To date, there is no clear reason as to why 1 in 68 children develop autism spectrum disorder, a condition that has significantly increased over the past two decades. What we do know is that those with ASD typically have problems with social, emotional and communication skills, which makes it hard to get through daily activity. The debilitating disorder can be diagnosed at a very early age, anywhere between 6 months old to 2 years old, and according to the Centers for Disease Control and Prevention (CDC), on average, children were not diagnosed until after the age of 4.
Unfortunately, most research regarding the onset of neurodevelopmental and neurodegenerative disorders like autism have historically focused on the presumption of genetic causes and less emphasis on environmental factors. However, heritability factors cannot adequately explain every single reported case of autism nor can it account for the reason as to why there has been a dramatic increase of the disorder over the past few decades. In fact, according to a recent publication from funded CMSRI researchers, there is now sufficient evidence from both human and animal studies that display cumulative exposure from environmental factors that make it not as benign as previously assumed.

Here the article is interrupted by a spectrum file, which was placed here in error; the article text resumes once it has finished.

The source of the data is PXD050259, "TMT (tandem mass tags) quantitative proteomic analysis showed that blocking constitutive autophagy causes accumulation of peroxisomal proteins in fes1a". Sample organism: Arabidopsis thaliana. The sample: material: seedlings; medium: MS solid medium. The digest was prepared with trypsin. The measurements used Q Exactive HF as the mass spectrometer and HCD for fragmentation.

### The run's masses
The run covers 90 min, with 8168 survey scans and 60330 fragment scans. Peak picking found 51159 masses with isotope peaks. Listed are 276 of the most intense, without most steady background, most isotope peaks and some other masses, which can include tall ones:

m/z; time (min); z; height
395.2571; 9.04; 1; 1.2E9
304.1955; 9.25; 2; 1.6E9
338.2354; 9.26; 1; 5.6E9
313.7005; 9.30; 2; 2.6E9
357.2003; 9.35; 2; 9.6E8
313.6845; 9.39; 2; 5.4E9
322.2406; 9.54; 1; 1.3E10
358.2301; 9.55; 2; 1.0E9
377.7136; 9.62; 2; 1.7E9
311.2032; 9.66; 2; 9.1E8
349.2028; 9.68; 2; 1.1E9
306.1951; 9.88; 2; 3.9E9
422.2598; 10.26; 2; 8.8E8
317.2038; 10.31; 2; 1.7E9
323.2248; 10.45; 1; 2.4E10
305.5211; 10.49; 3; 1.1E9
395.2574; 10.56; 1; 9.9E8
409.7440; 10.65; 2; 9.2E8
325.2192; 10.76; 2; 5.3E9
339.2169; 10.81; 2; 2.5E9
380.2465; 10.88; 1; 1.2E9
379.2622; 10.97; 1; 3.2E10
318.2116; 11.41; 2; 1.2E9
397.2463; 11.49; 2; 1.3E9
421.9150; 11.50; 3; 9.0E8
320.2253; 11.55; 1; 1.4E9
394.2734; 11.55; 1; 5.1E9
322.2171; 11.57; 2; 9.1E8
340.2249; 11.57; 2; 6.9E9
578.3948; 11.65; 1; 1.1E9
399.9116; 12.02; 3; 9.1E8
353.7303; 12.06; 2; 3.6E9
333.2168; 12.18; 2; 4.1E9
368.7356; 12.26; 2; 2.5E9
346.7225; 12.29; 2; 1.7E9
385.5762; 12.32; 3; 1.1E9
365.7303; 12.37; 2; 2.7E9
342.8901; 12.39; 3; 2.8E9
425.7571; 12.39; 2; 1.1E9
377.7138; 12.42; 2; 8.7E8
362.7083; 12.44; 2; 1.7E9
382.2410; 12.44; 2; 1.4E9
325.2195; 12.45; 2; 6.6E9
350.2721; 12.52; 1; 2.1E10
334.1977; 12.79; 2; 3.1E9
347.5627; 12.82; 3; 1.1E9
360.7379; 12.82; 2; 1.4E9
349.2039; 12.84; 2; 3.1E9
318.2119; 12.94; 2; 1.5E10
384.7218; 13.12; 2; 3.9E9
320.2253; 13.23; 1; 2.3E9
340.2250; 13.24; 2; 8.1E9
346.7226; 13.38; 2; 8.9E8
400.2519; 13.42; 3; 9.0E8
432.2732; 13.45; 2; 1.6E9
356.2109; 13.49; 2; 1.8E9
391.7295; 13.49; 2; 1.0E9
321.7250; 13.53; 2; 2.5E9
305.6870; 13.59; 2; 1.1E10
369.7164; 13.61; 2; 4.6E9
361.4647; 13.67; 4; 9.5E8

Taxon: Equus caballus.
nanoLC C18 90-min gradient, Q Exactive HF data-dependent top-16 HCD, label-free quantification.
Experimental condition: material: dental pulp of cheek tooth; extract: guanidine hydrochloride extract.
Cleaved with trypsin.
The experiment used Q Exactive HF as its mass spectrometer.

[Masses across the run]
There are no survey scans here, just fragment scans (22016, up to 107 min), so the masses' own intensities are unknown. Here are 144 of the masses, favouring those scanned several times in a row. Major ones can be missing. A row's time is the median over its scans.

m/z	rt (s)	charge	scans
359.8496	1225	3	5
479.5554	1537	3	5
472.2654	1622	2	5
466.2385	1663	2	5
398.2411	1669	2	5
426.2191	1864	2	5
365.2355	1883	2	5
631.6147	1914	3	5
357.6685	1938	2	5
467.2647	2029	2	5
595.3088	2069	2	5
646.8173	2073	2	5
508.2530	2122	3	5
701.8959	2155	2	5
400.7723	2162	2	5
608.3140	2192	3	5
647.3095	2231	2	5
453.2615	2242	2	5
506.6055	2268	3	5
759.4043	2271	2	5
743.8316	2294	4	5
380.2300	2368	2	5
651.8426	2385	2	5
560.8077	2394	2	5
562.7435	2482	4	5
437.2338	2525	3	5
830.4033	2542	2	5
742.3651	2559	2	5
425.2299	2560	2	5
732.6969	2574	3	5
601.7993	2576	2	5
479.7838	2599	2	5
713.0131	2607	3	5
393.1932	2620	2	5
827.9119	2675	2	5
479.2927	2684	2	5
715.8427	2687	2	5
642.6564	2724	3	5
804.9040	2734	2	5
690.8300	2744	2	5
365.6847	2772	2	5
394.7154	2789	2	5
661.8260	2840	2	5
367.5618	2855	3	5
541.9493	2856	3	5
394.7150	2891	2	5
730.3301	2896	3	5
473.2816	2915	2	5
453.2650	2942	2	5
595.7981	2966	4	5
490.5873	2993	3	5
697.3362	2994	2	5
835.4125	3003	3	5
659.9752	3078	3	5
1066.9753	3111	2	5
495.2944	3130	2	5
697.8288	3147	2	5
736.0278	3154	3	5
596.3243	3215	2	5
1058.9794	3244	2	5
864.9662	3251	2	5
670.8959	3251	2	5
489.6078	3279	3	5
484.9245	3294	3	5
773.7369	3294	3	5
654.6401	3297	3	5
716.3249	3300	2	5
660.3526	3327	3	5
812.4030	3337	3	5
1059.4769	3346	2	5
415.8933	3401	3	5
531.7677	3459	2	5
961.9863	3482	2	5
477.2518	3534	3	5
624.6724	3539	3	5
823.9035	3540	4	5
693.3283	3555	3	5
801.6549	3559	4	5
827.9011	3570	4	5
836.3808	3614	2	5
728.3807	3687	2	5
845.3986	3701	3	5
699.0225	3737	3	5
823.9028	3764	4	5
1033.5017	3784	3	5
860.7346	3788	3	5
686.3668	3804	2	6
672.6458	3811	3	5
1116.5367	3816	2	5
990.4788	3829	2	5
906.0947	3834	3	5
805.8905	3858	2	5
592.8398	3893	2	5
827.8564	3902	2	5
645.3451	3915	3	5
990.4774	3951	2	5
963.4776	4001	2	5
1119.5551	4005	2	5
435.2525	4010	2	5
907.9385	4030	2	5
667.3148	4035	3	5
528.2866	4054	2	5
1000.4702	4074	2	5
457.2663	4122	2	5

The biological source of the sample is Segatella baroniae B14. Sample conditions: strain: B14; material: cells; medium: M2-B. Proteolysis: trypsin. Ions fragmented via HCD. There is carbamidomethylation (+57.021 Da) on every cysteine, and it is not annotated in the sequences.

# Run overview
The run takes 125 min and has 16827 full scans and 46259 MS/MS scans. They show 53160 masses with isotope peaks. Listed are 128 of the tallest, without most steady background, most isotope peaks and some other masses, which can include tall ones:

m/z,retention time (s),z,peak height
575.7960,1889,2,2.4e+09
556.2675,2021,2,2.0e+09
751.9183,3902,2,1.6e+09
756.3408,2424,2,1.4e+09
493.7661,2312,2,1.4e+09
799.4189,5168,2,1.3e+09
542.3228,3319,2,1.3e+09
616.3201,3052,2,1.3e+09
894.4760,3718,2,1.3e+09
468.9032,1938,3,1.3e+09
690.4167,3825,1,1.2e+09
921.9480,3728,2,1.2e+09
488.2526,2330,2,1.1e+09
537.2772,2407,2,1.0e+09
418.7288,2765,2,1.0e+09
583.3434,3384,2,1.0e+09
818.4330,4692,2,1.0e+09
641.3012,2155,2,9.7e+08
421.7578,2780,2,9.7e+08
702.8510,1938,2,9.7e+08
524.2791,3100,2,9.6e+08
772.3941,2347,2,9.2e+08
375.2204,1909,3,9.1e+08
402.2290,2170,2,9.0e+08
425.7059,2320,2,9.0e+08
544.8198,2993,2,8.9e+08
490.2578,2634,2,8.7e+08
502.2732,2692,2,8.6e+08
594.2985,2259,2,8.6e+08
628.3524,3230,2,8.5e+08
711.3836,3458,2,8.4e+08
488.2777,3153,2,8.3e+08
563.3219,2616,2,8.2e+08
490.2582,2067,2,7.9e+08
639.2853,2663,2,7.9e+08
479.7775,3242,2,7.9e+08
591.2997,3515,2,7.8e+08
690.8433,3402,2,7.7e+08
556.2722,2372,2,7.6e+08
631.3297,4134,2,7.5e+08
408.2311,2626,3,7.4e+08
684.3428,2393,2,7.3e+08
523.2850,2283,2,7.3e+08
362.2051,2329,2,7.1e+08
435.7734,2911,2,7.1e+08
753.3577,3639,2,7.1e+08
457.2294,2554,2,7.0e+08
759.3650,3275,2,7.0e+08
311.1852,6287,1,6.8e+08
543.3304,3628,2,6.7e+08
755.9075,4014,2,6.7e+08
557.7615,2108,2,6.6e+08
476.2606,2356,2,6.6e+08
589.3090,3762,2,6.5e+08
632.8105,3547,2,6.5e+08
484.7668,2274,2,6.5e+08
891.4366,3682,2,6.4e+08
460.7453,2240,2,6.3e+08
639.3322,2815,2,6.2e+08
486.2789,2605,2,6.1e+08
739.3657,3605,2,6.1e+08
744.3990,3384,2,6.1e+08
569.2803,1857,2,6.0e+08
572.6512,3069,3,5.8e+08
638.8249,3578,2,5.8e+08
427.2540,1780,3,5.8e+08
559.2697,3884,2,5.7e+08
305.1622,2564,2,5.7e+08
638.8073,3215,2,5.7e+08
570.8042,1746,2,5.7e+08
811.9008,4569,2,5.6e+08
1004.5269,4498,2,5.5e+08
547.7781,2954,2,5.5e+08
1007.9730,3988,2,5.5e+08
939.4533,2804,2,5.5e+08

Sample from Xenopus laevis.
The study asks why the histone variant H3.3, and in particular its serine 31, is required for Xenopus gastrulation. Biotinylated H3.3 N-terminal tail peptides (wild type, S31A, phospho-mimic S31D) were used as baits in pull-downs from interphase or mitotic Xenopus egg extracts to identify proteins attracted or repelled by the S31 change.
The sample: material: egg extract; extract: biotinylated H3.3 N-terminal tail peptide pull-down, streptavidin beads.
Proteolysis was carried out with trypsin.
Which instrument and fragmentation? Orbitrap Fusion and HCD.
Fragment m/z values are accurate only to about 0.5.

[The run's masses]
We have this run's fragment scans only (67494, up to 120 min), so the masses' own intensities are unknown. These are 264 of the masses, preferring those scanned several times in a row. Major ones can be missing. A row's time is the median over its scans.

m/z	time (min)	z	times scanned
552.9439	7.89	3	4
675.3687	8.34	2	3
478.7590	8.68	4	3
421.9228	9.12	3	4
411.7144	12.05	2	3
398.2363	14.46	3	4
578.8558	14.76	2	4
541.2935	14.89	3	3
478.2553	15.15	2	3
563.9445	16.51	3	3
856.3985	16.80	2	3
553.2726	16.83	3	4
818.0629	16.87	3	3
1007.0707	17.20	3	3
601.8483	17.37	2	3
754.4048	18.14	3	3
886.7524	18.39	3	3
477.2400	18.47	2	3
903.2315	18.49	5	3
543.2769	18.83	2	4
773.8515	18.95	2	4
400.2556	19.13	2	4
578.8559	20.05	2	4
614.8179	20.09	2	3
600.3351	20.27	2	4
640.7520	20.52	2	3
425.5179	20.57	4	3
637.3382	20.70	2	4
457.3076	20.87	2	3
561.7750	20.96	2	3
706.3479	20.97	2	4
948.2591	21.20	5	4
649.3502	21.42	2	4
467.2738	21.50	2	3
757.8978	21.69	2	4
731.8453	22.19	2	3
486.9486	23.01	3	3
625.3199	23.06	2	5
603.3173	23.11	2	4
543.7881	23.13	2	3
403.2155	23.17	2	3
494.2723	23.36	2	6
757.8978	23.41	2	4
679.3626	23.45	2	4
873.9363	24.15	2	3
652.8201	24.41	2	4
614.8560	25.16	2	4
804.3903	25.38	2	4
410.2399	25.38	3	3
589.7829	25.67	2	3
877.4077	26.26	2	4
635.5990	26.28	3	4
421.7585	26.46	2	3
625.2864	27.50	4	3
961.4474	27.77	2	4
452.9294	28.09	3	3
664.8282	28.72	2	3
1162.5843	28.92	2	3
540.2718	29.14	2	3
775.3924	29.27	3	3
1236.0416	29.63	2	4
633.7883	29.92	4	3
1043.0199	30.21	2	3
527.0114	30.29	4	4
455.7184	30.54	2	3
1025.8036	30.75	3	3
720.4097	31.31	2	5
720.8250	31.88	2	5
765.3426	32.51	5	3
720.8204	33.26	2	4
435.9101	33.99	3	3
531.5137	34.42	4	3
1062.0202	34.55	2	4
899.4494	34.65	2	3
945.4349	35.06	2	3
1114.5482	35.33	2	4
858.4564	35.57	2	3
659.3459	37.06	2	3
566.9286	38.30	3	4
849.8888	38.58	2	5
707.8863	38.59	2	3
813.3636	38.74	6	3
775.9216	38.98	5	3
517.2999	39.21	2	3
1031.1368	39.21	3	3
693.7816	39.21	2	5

Evidence has emerged that indicates the onset of autism may in part result from early-life immune insults induced by environmental xenobiotics. A common xenobiotic that is immuno-stimulation and has neurotoxic properties is aluminum, which is routinely exposed to infants under 2 years old in the form of an aluminum vaccine adjuvant. The aluminum adjuvant is said to excite the immune system, however, it has the potential to induce adverse numerological and immunological effects that shows important clues to its putative role in autism.
Since infants are at the greatest risk of experiencing an adverse reaction following a vaccination, the possibility that the immune system is overstimulated may be a major role in the onset of neurobehavioral disorders. Also, autism spectrum disorder falls under the same umbrella of proposed etiologies of well-known neurological disorders that are associated with aging. These include Alzheimer’s disease, Parkinson’s disease and Lou Gehrig’s disease – all of which are presumed to arise from genetic mutations. But, that widespread theory is incorrect because the large majority of these diseases, that are not familial, do not possess obvious genetic mutations with the onset or progression of the disease. This makes the disorders fall into the category as sporadic and the rise in both the prevalence and incident of these disorders, including autism, in a short time span rules out a genetic origin.
When environmental factors are taken into consideration for the onset of neurological disorders, it opens up the doors to possibility. It allows researchers to look at different causal issues, like aluminum, and how it interacts with the central nervous system, in which, has the potential to cause dysfunctional immune functions, various degrees of social and verbal impairments and other loss of skills that disrupt everyday life.
The Dwoskin Family Foundation wants to raise awareness of vaccine safety and let others know of some of the harmful ingredients that are put in them so they can help improve the lives of those who have suffered from adverse reactions and figure out ways to prevent them from happening.